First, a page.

Confidentiality building block is in the identification of and service is in the identification of and motivation for specific
motivation for specific ciphers that should be used for multicast ciphers that should be used for multicast data. Obviously, not all
data. Obviously, not all ciphers will be suitable for IP multicast ciphers will be suitable for IP multicast and application-layer
and application-layer multicast traffic. Since this traffic will multicast traffic. Since this traffic will usually be connectionless
usually be connectionless UDP flows, stream ciphers may be unsuitable UDP flows, stream ciphers may be unsuitable, though hybrid
though hybrid stream/block ciphers may have advantages over some stream/block ciphers may have advantages over some block ciphers.
block ciphers. Those working on this security service will need to
evaluate the real-time and other requirements of multicast senders
and receivers, and recommend a small set of promising ciphers and
Hardjono, Weis Expires May, 2003 14
MSEC Architecture October, 2002
data protocols for IP multicast and application-layer multicast data
confidentiality.
Regarding application-layer multicast, some consideration is needed Regarding application-layer multicast, some consideration is needed
to consider the effects of sending encrypted data in a multicast to consider the effects of sending encrypted data in a multicast
environment lacking admission-control, where practically any environment lacking admission-control, where practically any
application program can join a multicast event independently of its application program can join a multicast event independently of its
participation in a multicast security protocol. Thus, this security participation in a multicast security protocol. Thus, this security
Hardjono, Weis Expires November, 2003 15
MSEC Architecture May, 2003
service is also concerned with the effects of multicast service is also concerned with the effects of multicast
confidentiality services, intended and otherwise, on application confidentiality services (intended and otherwise) on application
programs in all senders and receivers. programs. Effects to both senders and receivers is considered.
In Figure 1, the Multicast Data Confidentiality security service is In Figure 1, the Multicast Data Confidentiality security service is
placed in Multicast Data Handling Area along the interface between placed in Multicast Data Handling Area along the interface between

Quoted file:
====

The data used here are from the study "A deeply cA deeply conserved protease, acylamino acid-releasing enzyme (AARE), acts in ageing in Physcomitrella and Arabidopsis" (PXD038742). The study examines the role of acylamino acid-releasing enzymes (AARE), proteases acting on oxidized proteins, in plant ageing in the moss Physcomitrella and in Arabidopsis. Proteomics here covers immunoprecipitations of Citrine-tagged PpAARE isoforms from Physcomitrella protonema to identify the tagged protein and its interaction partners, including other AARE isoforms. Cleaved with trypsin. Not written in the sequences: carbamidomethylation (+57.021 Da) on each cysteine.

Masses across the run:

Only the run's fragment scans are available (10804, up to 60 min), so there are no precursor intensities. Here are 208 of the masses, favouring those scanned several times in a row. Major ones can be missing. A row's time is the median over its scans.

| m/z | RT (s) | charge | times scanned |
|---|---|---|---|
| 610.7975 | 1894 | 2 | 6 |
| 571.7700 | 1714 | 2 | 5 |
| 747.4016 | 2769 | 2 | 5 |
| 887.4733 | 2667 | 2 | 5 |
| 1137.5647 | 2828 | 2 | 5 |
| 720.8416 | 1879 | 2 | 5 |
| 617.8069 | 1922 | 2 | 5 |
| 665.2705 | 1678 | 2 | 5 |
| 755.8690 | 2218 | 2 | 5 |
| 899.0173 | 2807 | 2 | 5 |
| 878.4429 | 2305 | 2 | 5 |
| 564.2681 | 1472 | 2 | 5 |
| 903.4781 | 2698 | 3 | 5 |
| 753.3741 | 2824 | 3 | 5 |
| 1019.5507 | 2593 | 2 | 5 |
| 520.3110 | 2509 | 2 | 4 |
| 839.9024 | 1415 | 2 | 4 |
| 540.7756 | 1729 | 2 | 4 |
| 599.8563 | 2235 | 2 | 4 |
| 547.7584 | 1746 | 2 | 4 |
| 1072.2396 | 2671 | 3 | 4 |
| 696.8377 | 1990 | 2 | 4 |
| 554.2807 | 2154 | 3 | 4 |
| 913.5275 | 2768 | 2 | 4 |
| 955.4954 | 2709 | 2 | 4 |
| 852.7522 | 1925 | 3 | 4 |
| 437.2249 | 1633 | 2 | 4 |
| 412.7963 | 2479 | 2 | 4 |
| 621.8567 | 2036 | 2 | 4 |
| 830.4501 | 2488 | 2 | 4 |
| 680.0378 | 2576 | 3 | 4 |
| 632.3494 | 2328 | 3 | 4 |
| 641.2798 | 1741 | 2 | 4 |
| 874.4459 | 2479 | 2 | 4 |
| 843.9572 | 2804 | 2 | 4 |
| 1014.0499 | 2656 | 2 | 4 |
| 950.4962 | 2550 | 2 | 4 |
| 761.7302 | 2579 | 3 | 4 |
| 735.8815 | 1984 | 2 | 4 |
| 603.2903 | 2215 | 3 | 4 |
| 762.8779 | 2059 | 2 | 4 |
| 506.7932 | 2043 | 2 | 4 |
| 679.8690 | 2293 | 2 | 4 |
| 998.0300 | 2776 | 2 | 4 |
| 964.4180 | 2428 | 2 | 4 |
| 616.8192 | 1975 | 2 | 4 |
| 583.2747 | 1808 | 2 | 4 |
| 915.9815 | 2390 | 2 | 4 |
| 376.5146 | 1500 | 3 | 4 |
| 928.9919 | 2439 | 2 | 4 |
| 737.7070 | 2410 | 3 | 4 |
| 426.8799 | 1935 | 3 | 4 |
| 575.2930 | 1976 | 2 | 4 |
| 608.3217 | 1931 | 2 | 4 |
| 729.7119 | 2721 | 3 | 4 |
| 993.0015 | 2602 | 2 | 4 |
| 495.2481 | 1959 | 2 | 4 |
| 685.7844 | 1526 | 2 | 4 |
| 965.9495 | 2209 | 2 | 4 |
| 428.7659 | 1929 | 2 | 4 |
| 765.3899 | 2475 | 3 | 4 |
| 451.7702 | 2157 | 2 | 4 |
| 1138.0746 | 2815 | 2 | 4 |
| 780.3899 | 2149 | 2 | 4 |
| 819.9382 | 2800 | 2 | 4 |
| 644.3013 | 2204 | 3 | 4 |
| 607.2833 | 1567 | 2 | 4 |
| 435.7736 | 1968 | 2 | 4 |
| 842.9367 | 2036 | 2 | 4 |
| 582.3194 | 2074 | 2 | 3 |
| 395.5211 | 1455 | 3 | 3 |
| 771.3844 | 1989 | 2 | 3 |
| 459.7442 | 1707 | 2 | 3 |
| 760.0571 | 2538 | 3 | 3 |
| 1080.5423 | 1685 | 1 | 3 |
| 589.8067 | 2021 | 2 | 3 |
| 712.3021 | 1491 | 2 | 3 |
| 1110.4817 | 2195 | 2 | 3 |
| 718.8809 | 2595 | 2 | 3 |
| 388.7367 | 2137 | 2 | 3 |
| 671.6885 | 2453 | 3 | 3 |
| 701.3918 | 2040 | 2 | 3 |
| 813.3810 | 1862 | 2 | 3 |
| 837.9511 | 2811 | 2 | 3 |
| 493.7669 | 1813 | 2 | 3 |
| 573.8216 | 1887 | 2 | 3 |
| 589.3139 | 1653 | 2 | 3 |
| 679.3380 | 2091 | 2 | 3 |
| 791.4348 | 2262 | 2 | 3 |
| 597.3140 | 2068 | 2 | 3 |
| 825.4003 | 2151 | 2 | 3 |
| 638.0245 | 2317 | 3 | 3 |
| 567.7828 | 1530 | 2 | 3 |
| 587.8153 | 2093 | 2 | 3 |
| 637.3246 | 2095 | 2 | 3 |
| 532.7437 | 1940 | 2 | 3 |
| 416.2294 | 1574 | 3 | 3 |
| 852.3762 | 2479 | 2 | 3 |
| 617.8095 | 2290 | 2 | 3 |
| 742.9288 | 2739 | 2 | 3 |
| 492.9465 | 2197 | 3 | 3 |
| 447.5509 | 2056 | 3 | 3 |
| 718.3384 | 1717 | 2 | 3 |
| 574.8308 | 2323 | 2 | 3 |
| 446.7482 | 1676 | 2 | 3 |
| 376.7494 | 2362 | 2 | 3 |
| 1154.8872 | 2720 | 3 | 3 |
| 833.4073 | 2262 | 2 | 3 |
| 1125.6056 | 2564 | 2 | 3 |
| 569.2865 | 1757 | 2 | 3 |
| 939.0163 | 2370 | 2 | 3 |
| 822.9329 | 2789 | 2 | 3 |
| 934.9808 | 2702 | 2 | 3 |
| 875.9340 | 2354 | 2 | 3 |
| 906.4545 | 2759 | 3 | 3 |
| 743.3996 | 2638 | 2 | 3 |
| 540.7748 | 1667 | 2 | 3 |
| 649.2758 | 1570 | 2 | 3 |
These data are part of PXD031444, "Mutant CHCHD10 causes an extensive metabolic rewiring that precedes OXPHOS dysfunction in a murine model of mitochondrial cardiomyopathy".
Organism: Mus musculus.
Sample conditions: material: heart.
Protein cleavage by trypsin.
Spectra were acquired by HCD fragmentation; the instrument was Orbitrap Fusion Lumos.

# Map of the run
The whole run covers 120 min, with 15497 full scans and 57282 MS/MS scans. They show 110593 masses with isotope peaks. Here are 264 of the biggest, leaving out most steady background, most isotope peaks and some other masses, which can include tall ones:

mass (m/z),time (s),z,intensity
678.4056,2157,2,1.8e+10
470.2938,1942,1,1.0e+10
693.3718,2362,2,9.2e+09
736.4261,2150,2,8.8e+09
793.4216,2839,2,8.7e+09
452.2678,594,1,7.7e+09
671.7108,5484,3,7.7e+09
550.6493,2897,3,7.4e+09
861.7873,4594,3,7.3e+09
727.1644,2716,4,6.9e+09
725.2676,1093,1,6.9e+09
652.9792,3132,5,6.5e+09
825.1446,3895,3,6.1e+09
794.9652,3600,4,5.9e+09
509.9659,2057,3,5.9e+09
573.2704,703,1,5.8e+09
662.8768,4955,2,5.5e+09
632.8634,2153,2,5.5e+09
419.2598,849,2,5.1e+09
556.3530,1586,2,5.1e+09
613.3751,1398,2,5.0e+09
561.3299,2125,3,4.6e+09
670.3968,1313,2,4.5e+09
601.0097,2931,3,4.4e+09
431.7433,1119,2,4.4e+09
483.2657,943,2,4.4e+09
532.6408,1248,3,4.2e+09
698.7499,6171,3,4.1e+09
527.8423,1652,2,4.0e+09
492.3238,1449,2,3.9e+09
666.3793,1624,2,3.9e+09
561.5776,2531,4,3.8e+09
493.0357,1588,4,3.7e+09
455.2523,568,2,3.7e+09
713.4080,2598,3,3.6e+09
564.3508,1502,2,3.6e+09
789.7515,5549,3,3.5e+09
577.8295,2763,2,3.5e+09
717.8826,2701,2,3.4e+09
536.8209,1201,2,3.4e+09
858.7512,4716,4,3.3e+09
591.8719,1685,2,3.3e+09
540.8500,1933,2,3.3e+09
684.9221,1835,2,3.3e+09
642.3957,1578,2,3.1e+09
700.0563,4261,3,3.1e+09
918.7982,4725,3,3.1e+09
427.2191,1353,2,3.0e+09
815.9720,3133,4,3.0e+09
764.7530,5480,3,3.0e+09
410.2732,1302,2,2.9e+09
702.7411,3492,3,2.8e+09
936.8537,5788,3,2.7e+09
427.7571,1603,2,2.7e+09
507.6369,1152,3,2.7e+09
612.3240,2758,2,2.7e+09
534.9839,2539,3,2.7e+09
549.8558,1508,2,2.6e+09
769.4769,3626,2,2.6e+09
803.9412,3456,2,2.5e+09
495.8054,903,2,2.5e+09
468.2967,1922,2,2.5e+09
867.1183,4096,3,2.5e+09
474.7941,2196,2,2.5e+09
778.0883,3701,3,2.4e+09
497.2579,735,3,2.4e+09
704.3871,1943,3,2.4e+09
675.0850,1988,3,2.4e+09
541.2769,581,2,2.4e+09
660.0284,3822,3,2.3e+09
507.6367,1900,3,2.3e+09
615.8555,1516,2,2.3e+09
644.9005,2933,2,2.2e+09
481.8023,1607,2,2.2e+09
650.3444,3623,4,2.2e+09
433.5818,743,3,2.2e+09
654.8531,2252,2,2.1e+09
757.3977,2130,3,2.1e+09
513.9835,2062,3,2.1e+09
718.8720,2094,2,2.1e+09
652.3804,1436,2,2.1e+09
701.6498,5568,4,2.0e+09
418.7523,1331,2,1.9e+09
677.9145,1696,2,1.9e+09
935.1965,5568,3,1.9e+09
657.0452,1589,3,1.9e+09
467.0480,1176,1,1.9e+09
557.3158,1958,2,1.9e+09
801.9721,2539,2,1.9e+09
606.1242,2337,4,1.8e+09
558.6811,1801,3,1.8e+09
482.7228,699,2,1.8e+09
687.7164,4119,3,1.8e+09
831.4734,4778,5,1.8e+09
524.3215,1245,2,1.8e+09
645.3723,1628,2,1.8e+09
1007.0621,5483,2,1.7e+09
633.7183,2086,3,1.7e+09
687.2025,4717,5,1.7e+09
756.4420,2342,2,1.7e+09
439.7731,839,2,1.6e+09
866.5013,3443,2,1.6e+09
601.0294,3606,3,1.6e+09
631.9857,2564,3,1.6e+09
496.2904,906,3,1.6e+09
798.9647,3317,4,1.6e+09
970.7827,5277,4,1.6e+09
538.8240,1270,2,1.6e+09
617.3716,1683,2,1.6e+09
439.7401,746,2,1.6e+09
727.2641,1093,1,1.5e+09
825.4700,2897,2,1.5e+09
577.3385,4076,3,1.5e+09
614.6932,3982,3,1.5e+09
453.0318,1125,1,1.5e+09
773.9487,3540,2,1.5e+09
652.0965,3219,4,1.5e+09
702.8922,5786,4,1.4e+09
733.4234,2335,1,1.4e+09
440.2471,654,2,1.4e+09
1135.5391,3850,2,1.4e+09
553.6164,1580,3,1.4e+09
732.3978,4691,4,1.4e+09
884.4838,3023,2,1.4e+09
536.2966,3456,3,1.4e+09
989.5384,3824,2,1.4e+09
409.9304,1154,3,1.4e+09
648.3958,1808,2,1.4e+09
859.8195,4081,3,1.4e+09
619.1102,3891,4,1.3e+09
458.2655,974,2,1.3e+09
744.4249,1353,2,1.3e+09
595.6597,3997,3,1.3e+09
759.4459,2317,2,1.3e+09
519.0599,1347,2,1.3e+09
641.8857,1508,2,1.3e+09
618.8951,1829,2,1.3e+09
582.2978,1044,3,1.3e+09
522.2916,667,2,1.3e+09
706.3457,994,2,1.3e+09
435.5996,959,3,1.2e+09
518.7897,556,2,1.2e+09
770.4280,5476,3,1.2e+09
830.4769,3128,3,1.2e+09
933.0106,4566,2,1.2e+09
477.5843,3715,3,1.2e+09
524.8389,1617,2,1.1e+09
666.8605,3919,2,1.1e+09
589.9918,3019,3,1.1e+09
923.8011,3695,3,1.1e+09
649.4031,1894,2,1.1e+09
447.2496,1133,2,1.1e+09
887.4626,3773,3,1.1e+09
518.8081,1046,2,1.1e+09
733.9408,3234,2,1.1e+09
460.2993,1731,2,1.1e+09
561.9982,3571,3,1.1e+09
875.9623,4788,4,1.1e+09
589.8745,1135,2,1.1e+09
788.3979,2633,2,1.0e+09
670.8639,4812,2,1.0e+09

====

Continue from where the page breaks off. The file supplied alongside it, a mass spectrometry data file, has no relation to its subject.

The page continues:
Senders and Receivers. The algorithms and protocols that are Senders and Receivers. The algorithms and protocols that are
realized from work on this security service may be applied to other realized from work on this security service may be applied to other
interfaces and areas of Figure 1 when multicast data confidentiality interfaces and areas of Figure 1 when multicast data confidentiality
is needed. is needed.
5.2.2 Multicast Source Authentication and Data Integrity 5.2.2 Multicast Source Authentication and Data Integrity
This security service handles source authentication and integrity This security service handles source authentication and integrity
verification of multicast data. It includes the transforms to be made verification of multicast data. It includes the transforms to be made
both at the Sender's end and at the Receiver's end. It assumes that both at the Sender's end and at the Receiver's end. It assumes that
the appropriate signature and verification keys are provided via the appropriate signature and verification keys are provided via
Multicast Key Management in accordance with Multicast Policy Multicast Key Management in accordance with Multicast Policy
Management as described below. Work done by MSEC Working Group Management as described below. This is one of the harder areas of
members suggests that this is one of the harder areas of multicast multicast security due to the connectionless and real-time
security. This is due to the connectionless and real-time
requirements of many IP multicast applications. There are classes of requirements of many IP multicast applications. There are classes of
application-layer multicast security, however, where offline source application-layer multicast security, however, where offline source
and data authentication will suffice. As discussed previously, not and data authentication will suffice. As discussed previously, not
all multicast applications require real-time authentication and data- all multicast applications require real-time authentication and data-
packet integrity. A robust solution to multicast source and data packet integrity. A robust solution to multicast source and data
authentication, however, is necessary for a Whole Protocol solution authentication, however, is necessary for a complete solution to
to multicast security. multicast security.
In Figure 1, the Multicast Source and Data Authentication security In Figure 1, the Multicast Source and Data Authentication security
service is placed in Multicast Data Handling Area along the interface service is placed in Multicast Data Handling Area along the interface
between Senders and Receivers. The algorithms and protocols that are between Senders and Receivers. The algorithms and protocols that are
produced for this functional area may have applicability to building produced for this functional area may have applicability to security